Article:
The Right and Wrong of Carmelo Being Blamed

The Houston Rockets, panicking on cue or refusing to take blame for poor decisions, are resolutely and unashamedly divorcing their summer pick-up, Carmelo Anthony. It would be a stretch to say their latest move is a surprise. It is the timing that raises eyebrows since the season isn’t one quarter over.  But the decision itself was expected when free agent Carmelo was searching for a new home to showcase his very mundane basketball skills. We knew this would happen at some sad point, that both Melo and the Rockets would waste energy pointing fingers at each other while ignoring the harder task of looking in the mirror and being accountable.

No one who uses rational thinking truly believed what the Rockets were selling this summer. They were like a bunch of used car salesmen asking us to not believe what we were seeing. We remember Mike D’Antoni’s hatred of Carmelo. He had to be akin to a priest to forgive him for the New York debacle that ended in bitter shame for D’Antoni. D’Antoni never let go of Carmelo got me fired.

Now that we are at another Carmelo-D’Antoni divorce but with Melo having bitterness this time, the conspiracy theorists and Melo apologists see D’Antoni as wanting revenge at Carmelo’s expense and orchestrating all of this. Now Melo is the one fired. How’s that feel now that the shoe is on the other foot?

It feels like one of those Tyler Perry soaps on the OWN network. Dwyane Wade has chimed in with what you would expect from a friend, Carmelo as the scapegoat for the Rockets underachievement. But both things can be true at the same time. Carmelo was a disaster in Houston and he isn’t the reason they can barely score 100 points. The Rockets did this to themselves when they made some curious moves to save money. Everyone has failed everyone.

Erasing Carmelo from the Rockets which is nearly accomplished- his reps are looking for another home- won’t change the Rockets. Their offense is predicated on scoring the ball on the perimeter and Clint Capela dunks. The offense doesn’t believe in mid-range shooting, just high volume perimeter shots, James Harden and Chris Paul iso mania, and James Harden tricking the refs into calling fouls. It’s not complicated.

In the summer, Daryl  Morey had a puzzle. The Rockets had to pay Chris Paul. They had to pay Clint Capela. Only so much money to go around. Everyone else had to suffer because new ownership wasn’t going to get into luxury tax suffocation. Paying Trevor Ariza was out. Ryan Anderson’s salary had to get off the books. Luc Mbah a Moute wasn’t valued the way he should have been. The Rockets gutted the part of their team that was the glue and then had to find spare parts and hope they could fill in the blanks.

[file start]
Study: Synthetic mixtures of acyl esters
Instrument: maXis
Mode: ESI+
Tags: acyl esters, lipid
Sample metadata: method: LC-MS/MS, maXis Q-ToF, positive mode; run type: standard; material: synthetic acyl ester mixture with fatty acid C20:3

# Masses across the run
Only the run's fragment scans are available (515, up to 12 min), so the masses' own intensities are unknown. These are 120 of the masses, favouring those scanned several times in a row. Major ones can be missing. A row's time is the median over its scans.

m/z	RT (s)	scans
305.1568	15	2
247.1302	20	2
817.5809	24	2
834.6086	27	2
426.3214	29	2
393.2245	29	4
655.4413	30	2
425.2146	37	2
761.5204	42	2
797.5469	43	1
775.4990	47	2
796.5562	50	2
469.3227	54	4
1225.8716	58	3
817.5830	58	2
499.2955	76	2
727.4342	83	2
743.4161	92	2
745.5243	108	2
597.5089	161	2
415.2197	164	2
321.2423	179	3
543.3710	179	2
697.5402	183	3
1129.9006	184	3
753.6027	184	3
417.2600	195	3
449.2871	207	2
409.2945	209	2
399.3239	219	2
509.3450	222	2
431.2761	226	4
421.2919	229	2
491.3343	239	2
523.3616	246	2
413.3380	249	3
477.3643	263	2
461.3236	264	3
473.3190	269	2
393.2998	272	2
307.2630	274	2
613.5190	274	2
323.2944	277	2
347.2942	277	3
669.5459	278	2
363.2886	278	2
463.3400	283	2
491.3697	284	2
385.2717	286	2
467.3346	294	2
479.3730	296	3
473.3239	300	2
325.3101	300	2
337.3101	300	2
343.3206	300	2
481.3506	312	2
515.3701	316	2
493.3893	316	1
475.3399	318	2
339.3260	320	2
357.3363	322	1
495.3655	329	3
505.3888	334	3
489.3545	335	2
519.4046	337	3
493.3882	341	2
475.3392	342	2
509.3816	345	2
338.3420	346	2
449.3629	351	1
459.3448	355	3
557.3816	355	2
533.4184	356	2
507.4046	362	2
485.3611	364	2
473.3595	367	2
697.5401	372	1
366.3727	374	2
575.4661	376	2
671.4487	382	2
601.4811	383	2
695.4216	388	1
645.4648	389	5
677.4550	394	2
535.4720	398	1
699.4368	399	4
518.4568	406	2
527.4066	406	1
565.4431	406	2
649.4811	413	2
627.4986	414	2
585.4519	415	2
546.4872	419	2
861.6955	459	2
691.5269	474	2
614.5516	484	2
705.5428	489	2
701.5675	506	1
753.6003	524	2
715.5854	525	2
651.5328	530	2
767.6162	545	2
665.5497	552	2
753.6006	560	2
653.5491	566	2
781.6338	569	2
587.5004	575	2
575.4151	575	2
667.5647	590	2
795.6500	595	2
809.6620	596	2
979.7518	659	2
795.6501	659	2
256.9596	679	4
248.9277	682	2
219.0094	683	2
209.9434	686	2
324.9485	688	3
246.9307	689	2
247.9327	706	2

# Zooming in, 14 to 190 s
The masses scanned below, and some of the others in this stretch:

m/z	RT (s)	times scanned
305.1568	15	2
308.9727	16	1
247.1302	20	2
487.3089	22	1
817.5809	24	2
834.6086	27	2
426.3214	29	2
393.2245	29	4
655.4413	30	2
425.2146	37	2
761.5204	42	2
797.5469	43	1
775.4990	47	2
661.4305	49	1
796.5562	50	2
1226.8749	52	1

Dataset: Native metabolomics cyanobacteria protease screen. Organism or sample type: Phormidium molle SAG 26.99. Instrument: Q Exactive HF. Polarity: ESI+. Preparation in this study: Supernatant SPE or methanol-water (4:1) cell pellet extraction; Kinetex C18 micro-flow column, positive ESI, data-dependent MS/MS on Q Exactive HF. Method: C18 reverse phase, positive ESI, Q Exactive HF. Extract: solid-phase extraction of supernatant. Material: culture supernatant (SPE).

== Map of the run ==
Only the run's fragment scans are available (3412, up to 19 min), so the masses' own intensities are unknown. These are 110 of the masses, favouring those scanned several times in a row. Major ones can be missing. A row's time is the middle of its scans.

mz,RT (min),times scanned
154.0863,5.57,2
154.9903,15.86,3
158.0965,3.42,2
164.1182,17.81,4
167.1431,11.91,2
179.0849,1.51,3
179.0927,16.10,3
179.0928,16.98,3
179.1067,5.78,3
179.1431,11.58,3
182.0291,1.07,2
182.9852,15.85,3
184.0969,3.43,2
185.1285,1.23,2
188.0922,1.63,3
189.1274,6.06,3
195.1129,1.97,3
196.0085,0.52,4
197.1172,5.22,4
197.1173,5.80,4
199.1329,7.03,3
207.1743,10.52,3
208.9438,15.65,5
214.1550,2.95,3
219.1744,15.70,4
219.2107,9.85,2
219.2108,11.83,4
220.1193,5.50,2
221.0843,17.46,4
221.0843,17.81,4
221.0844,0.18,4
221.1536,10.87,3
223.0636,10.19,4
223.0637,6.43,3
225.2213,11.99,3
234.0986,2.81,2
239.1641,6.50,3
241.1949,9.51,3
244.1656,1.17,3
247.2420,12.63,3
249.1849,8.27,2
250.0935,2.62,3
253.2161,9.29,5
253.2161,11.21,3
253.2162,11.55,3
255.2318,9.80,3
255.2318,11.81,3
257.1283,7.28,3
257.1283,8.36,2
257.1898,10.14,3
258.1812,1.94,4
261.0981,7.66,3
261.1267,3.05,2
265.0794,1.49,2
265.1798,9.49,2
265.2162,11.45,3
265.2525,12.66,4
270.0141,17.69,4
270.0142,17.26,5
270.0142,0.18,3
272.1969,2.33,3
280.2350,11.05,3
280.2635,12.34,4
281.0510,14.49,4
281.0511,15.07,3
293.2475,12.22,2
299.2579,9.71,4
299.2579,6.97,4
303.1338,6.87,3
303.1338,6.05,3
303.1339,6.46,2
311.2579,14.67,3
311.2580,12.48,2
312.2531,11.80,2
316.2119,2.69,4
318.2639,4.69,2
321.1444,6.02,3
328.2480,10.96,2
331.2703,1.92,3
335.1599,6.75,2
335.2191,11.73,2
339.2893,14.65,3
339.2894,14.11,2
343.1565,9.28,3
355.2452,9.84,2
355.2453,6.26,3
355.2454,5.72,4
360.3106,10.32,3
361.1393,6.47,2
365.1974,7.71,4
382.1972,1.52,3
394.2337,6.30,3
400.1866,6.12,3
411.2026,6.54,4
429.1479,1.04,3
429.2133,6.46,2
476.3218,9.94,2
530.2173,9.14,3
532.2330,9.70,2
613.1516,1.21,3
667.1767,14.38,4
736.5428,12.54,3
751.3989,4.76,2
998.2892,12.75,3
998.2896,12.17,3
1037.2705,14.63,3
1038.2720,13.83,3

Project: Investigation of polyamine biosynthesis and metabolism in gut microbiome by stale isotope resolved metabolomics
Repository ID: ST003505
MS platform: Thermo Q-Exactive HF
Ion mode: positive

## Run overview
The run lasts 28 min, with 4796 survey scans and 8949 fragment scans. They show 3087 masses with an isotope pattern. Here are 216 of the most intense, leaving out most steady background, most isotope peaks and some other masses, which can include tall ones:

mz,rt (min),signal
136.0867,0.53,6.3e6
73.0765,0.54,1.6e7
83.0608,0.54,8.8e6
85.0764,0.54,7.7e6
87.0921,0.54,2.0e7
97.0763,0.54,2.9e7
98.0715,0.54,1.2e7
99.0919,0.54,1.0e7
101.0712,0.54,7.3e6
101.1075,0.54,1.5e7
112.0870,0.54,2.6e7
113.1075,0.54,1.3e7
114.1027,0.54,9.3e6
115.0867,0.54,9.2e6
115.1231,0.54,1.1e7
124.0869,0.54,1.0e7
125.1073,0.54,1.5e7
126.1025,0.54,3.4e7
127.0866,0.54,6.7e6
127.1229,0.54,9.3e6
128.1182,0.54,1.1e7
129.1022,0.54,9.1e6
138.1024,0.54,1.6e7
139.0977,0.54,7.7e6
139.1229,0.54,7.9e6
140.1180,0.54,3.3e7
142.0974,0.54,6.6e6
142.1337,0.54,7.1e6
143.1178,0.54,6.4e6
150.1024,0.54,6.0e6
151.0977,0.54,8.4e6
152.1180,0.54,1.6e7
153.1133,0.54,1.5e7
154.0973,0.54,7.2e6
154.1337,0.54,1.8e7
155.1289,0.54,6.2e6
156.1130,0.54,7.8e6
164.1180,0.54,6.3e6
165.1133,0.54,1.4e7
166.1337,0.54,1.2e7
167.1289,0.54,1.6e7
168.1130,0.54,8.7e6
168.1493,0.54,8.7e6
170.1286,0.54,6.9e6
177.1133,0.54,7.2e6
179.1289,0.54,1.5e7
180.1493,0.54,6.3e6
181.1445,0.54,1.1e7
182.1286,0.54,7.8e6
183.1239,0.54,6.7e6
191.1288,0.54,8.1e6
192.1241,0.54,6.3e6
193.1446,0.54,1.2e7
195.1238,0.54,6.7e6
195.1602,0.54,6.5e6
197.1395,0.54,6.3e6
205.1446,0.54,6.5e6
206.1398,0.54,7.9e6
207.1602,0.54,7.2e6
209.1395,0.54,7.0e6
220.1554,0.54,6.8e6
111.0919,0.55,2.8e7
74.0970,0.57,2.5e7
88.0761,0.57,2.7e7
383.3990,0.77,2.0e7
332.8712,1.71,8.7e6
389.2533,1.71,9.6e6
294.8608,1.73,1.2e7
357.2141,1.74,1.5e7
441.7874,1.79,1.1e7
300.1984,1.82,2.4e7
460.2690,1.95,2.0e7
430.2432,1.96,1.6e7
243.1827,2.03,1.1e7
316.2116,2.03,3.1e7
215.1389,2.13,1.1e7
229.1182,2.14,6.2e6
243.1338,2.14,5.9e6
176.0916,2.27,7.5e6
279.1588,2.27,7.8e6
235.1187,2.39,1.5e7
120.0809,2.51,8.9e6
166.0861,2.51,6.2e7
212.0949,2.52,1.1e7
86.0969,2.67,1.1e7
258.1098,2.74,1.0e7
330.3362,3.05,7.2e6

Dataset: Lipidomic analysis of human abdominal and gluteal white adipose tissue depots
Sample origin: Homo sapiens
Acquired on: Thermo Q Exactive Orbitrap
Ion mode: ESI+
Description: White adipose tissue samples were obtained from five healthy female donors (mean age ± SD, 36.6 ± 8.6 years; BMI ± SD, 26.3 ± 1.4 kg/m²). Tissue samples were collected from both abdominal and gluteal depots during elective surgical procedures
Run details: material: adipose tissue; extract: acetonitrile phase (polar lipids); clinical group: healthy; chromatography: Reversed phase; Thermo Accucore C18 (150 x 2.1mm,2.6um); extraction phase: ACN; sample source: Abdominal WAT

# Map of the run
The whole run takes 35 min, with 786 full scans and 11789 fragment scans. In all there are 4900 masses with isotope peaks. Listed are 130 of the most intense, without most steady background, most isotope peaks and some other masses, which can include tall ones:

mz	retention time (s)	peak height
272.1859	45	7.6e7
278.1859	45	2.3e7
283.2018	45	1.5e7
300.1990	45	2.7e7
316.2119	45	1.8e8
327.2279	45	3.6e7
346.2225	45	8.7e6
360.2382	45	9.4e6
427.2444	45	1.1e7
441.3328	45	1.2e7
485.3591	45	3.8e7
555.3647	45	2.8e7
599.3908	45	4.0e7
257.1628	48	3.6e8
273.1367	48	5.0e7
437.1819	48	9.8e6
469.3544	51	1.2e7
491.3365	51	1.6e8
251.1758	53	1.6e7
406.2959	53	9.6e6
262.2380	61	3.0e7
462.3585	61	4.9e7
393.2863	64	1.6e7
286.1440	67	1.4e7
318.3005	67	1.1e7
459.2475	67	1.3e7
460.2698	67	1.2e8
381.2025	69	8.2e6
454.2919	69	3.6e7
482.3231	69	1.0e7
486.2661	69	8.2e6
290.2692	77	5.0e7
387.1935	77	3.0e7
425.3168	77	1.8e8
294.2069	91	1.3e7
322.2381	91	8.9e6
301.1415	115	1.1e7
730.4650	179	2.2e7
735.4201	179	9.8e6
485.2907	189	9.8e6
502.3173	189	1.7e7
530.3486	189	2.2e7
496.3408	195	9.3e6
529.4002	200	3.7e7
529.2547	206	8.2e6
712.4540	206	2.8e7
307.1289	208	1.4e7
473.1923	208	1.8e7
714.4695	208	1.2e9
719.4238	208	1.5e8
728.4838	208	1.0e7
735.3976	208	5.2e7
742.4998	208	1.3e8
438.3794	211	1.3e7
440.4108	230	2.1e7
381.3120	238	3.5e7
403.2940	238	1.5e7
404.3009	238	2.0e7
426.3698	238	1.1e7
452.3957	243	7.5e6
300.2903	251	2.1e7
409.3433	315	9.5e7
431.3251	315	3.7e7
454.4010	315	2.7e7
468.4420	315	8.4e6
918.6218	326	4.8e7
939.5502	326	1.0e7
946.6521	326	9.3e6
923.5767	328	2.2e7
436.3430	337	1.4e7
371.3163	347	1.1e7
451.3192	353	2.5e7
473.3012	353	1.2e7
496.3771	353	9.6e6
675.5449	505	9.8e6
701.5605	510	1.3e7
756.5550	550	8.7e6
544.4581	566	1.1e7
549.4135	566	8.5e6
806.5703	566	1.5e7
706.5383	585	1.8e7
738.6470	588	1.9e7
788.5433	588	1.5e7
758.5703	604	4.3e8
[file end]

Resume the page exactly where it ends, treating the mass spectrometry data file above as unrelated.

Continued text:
Their stunning reversal of fortune is predictable more than it is ironic, kind of a chickens come home to roost sort of thing. The Rockets don’t draft well. Of their key players, only Capela is home grown. The rest were pulled from somewhere else. That says something about the Rockets ability to scout and develop players. Consider the Rockets were the team that drafted Royce Alexander when he had mental health issues that weren’t a secret. They decided to forgo all the scientific evidence about stress and anxiety triggering mental health episodes, as if being a NBA player is a piece of cake and doesn’t mess with your mind. Royce Alexander failed miserably.

Other poor choices that have nothing to do with Carmelo:

They drafted Larry Sanders instead of Eric Bledsoe. They drafted Marcus Morris instead of Kawhi Leonard and Jimmy Butler. They drafted Sam Dekker (he was traded). Instead of developing players, they work the free agent market which is why they thought it reasonable to give Minnesota four 1st round picks for Jimmy Butler even though Butler doesn’t fit their system.

This is their fault.

This is Melo’s fault too.

He isn’t the player he used to be. He hasn’t been that player in five years. His last worthwhile season was in 2013. As much as Melo has been lauded for his offensive talent, he has never posted an offensive rating higher than 114. The bad of Melo is he dominates the ball in order to get the shot he wants; that is his game. But with Harden and Paul dominating the ball, and Russell Westbrook and Paul George doing the same last year, Carmelo Anthony as a third wheel just doesn’t work.

Melo is to blame in that he hasn’t prepared for this part of his career, the getting older part. He never expanded his game. He thought Melo ball would last 15 years and often seems shocked he doesn’t have a NBA home, that his last two seasons as a third option has been a cruel anecdote to his pristine offensive legacy.

He’s a bench player, nothing more or less. To some of his fans, and surely to his friends, it’s a sad state of affairs what has happened to Carmelo Anthony. But for the rest of the rational world, no one is buying into the Carmelo superstar rhetoric anymore. He has to make peace with what his career has done to him or maybe it is the opposite, what he has done to his career.

So here we are. Houston swung at a fast ball that was high and inside. They struck out. Absent another defender and scorer, their roster is a  mess. They are 29th in scoring, last in shooting percentage, 25th in three point percentage  and fast break points. All things Mike D’Antoni rests his reputation on. They are 28th in pace and 24th in offensive rating. James Harden is shooting 41% and has an offensive rating of 108. Chris Paul is shooting 40%. That has nothing to do with Carmelo.

But blaming a MVP and a player you willingly handed $160 million is too much like looking in the mirror and telling the truth.